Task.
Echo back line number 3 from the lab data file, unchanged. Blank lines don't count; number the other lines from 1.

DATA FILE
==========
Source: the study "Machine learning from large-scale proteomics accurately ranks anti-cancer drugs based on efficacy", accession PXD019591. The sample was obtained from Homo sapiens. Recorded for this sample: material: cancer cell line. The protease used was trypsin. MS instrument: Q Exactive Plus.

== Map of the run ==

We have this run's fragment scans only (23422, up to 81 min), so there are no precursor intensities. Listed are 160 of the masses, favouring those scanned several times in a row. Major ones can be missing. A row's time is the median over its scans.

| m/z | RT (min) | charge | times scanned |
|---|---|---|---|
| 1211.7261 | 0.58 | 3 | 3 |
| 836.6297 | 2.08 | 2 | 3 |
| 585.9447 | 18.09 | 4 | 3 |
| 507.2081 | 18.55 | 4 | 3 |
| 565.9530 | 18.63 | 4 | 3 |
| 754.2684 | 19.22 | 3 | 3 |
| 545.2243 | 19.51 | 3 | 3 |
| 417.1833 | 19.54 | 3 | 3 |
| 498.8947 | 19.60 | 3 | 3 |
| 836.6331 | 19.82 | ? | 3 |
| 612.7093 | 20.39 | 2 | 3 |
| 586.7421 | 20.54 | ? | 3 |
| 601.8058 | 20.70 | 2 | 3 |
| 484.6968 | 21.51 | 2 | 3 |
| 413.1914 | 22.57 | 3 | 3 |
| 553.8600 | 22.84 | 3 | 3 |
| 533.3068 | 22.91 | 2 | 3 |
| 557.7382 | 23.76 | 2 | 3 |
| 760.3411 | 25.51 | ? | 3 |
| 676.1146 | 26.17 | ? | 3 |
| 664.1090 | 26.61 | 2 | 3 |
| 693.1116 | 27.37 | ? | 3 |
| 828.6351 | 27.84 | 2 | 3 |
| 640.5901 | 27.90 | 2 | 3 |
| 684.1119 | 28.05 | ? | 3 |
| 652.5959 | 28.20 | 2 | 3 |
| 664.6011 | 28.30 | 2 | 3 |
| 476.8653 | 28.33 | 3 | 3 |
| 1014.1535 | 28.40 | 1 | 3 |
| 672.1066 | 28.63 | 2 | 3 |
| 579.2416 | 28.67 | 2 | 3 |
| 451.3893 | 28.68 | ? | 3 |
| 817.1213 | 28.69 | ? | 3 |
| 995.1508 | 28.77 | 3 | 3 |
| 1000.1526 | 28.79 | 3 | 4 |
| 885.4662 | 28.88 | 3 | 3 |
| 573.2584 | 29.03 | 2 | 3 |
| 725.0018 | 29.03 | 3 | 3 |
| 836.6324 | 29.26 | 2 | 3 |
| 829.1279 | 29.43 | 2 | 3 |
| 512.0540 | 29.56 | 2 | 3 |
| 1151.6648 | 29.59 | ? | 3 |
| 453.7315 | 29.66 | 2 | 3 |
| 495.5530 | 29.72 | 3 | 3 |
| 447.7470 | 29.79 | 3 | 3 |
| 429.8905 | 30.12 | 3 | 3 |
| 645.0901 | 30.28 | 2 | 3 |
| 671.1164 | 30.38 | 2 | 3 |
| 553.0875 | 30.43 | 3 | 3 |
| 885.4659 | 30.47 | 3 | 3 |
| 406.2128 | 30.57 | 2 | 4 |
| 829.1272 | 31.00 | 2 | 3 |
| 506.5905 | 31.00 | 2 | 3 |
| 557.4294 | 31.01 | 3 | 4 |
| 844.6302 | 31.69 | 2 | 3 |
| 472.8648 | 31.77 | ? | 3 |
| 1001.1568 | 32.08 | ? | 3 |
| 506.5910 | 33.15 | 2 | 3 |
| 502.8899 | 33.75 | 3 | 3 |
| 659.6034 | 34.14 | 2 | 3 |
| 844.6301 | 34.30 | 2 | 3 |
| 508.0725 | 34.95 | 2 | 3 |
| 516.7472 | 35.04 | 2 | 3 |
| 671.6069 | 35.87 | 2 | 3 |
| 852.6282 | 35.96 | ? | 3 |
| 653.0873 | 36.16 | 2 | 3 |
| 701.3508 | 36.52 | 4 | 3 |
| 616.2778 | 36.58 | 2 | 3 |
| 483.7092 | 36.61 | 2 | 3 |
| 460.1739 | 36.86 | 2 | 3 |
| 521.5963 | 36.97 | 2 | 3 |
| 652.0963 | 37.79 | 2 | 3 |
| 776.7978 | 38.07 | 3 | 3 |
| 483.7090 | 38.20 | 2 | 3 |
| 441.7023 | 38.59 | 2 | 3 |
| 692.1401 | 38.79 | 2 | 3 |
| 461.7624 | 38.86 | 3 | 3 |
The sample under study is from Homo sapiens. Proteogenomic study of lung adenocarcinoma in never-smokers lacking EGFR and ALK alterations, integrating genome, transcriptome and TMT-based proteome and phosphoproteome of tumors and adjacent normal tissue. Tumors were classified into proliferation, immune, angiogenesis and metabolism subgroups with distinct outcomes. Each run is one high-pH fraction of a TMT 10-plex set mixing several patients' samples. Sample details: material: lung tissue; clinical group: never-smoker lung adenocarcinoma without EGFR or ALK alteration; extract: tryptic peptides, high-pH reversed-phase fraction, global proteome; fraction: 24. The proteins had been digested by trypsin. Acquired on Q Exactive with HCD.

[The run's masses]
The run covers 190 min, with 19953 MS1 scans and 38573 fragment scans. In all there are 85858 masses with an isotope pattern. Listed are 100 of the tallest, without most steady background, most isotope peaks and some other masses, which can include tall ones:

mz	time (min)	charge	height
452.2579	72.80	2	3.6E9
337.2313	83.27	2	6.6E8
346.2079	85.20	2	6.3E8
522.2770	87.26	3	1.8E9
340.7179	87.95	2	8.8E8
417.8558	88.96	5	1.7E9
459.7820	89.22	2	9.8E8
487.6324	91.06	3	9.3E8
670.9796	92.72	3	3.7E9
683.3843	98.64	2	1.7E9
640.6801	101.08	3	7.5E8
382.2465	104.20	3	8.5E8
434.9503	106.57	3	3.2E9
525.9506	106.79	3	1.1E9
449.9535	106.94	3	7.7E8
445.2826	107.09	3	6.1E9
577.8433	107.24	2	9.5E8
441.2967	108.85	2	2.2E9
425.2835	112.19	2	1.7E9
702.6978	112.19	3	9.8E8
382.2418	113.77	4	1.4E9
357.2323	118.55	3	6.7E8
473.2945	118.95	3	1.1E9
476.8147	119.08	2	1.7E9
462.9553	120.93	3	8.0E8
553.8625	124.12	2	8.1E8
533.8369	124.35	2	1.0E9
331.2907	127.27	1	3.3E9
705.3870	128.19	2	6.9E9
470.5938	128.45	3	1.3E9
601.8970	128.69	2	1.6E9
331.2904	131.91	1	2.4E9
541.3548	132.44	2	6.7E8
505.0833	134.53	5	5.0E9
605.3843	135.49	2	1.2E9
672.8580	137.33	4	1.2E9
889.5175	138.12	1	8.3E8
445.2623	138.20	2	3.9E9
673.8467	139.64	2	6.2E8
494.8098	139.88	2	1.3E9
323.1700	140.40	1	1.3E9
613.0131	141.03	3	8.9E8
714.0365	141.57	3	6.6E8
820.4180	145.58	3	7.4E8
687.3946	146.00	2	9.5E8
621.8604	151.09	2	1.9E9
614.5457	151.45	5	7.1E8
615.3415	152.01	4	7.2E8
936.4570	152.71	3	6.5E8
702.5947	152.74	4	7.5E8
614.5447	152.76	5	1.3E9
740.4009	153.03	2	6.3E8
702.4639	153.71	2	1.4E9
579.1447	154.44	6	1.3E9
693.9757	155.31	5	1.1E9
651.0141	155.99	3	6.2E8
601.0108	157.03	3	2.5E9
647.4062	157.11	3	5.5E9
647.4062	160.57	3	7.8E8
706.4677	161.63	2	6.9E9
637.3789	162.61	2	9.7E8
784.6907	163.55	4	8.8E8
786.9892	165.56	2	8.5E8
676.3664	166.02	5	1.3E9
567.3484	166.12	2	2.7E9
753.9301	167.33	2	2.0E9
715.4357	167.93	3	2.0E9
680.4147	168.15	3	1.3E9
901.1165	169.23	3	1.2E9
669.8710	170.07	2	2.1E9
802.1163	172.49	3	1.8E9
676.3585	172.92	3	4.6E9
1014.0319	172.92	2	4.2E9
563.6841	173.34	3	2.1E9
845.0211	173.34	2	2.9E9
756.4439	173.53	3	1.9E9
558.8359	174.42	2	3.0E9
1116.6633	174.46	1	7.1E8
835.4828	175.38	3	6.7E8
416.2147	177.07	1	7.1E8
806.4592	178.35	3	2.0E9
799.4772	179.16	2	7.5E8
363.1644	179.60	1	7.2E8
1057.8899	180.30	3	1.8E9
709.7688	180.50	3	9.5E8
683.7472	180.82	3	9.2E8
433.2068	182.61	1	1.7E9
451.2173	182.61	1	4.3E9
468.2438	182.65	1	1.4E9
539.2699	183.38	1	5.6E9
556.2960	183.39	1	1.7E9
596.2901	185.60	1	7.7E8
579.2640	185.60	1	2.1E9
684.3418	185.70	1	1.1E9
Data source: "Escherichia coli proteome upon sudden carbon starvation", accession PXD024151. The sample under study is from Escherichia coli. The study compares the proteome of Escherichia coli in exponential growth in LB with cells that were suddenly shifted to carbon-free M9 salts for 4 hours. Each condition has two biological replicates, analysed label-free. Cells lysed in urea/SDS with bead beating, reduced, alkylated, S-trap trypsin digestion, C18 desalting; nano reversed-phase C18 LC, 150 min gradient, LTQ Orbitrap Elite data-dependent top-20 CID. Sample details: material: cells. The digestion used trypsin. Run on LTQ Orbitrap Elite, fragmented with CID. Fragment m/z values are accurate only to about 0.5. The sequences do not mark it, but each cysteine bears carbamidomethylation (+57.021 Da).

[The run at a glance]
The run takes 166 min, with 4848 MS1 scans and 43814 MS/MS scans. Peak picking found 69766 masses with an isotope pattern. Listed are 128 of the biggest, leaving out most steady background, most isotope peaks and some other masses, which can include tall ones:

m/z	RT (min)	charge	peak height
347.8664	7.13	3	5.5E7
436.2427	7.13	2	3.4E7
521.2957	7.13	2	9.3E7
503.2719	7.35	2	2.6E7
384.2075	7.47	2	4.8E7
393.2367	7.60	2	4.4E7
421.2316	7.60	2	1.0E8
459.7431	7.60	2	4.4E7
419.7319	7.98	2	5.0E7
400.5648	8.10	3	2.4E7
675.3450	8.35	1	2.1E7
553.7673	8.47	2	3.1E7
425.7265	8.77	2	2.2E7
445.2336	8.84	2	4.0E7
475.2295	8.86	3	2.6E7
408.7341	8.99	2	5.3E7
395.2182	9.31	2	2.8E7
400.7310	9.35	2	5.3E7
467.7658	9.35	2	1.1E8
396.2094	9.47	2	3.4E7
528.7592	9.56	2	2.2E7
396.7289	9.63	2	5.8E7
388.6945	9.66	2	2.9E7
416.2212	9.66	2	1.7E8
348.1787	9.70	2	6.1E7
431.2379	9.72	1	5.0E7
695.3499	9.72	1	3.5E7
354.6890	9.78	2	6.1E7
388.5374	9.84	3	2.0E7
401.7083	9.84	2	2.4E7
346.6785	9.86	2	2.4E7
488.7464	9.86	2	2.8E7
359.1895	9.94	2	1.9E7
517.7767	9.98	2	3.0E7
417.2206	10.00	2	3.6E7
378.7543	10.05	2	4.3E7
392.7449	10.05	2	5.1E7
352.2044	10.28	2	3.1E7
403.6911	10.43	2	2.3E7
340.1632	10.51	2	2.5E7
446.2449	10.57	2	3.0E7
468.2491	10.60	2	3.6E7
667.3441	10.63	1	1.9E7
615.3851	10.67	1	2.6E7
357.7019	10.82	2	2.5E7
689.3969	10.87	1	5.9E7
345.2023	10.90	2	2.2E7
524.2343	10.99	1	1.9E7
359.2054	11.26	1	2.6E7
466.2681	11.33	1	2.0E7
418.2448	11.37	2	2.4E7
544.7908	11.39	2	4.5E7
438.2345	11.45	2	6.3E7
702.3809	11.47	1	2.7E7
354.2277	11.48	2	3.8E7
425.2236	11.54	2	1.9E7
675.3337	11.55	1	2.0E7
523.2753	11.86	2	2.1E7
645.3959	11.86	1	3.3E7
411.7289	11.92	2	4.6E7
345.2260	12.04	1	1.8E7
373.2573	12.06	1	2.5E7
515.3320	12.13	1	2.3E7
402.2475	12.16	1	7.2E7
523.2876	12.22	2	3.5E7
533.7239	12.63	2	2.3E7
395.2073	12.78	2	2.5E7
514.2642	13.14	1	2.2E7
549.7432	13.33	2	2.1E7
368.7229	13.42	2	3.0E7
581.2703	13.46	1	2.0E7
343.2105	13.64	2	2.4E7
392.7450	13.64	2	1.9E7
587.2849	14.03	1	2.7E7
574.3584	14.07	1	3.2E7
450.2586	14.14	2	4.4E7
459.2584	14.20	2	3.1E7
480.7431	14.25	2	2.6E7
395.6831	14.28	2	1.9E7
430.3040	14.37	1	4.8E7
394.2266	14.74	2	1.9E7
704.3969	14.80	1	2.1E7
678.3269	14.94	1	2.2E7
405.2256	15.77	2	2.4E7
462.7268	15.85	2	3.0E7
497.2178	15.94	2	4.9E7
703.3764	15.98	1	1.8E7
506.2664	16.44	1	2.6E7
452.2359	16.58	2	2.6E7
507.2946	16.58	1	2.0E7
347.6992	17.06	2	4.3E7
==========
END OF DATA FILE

We have this run's fragment scans only (23422, up to 81 min), so there are no precursor intensities. Listed are 160 of the masses, favouring those scanned several times in a row. Major ones can be missing. A row's time is the median over its scans.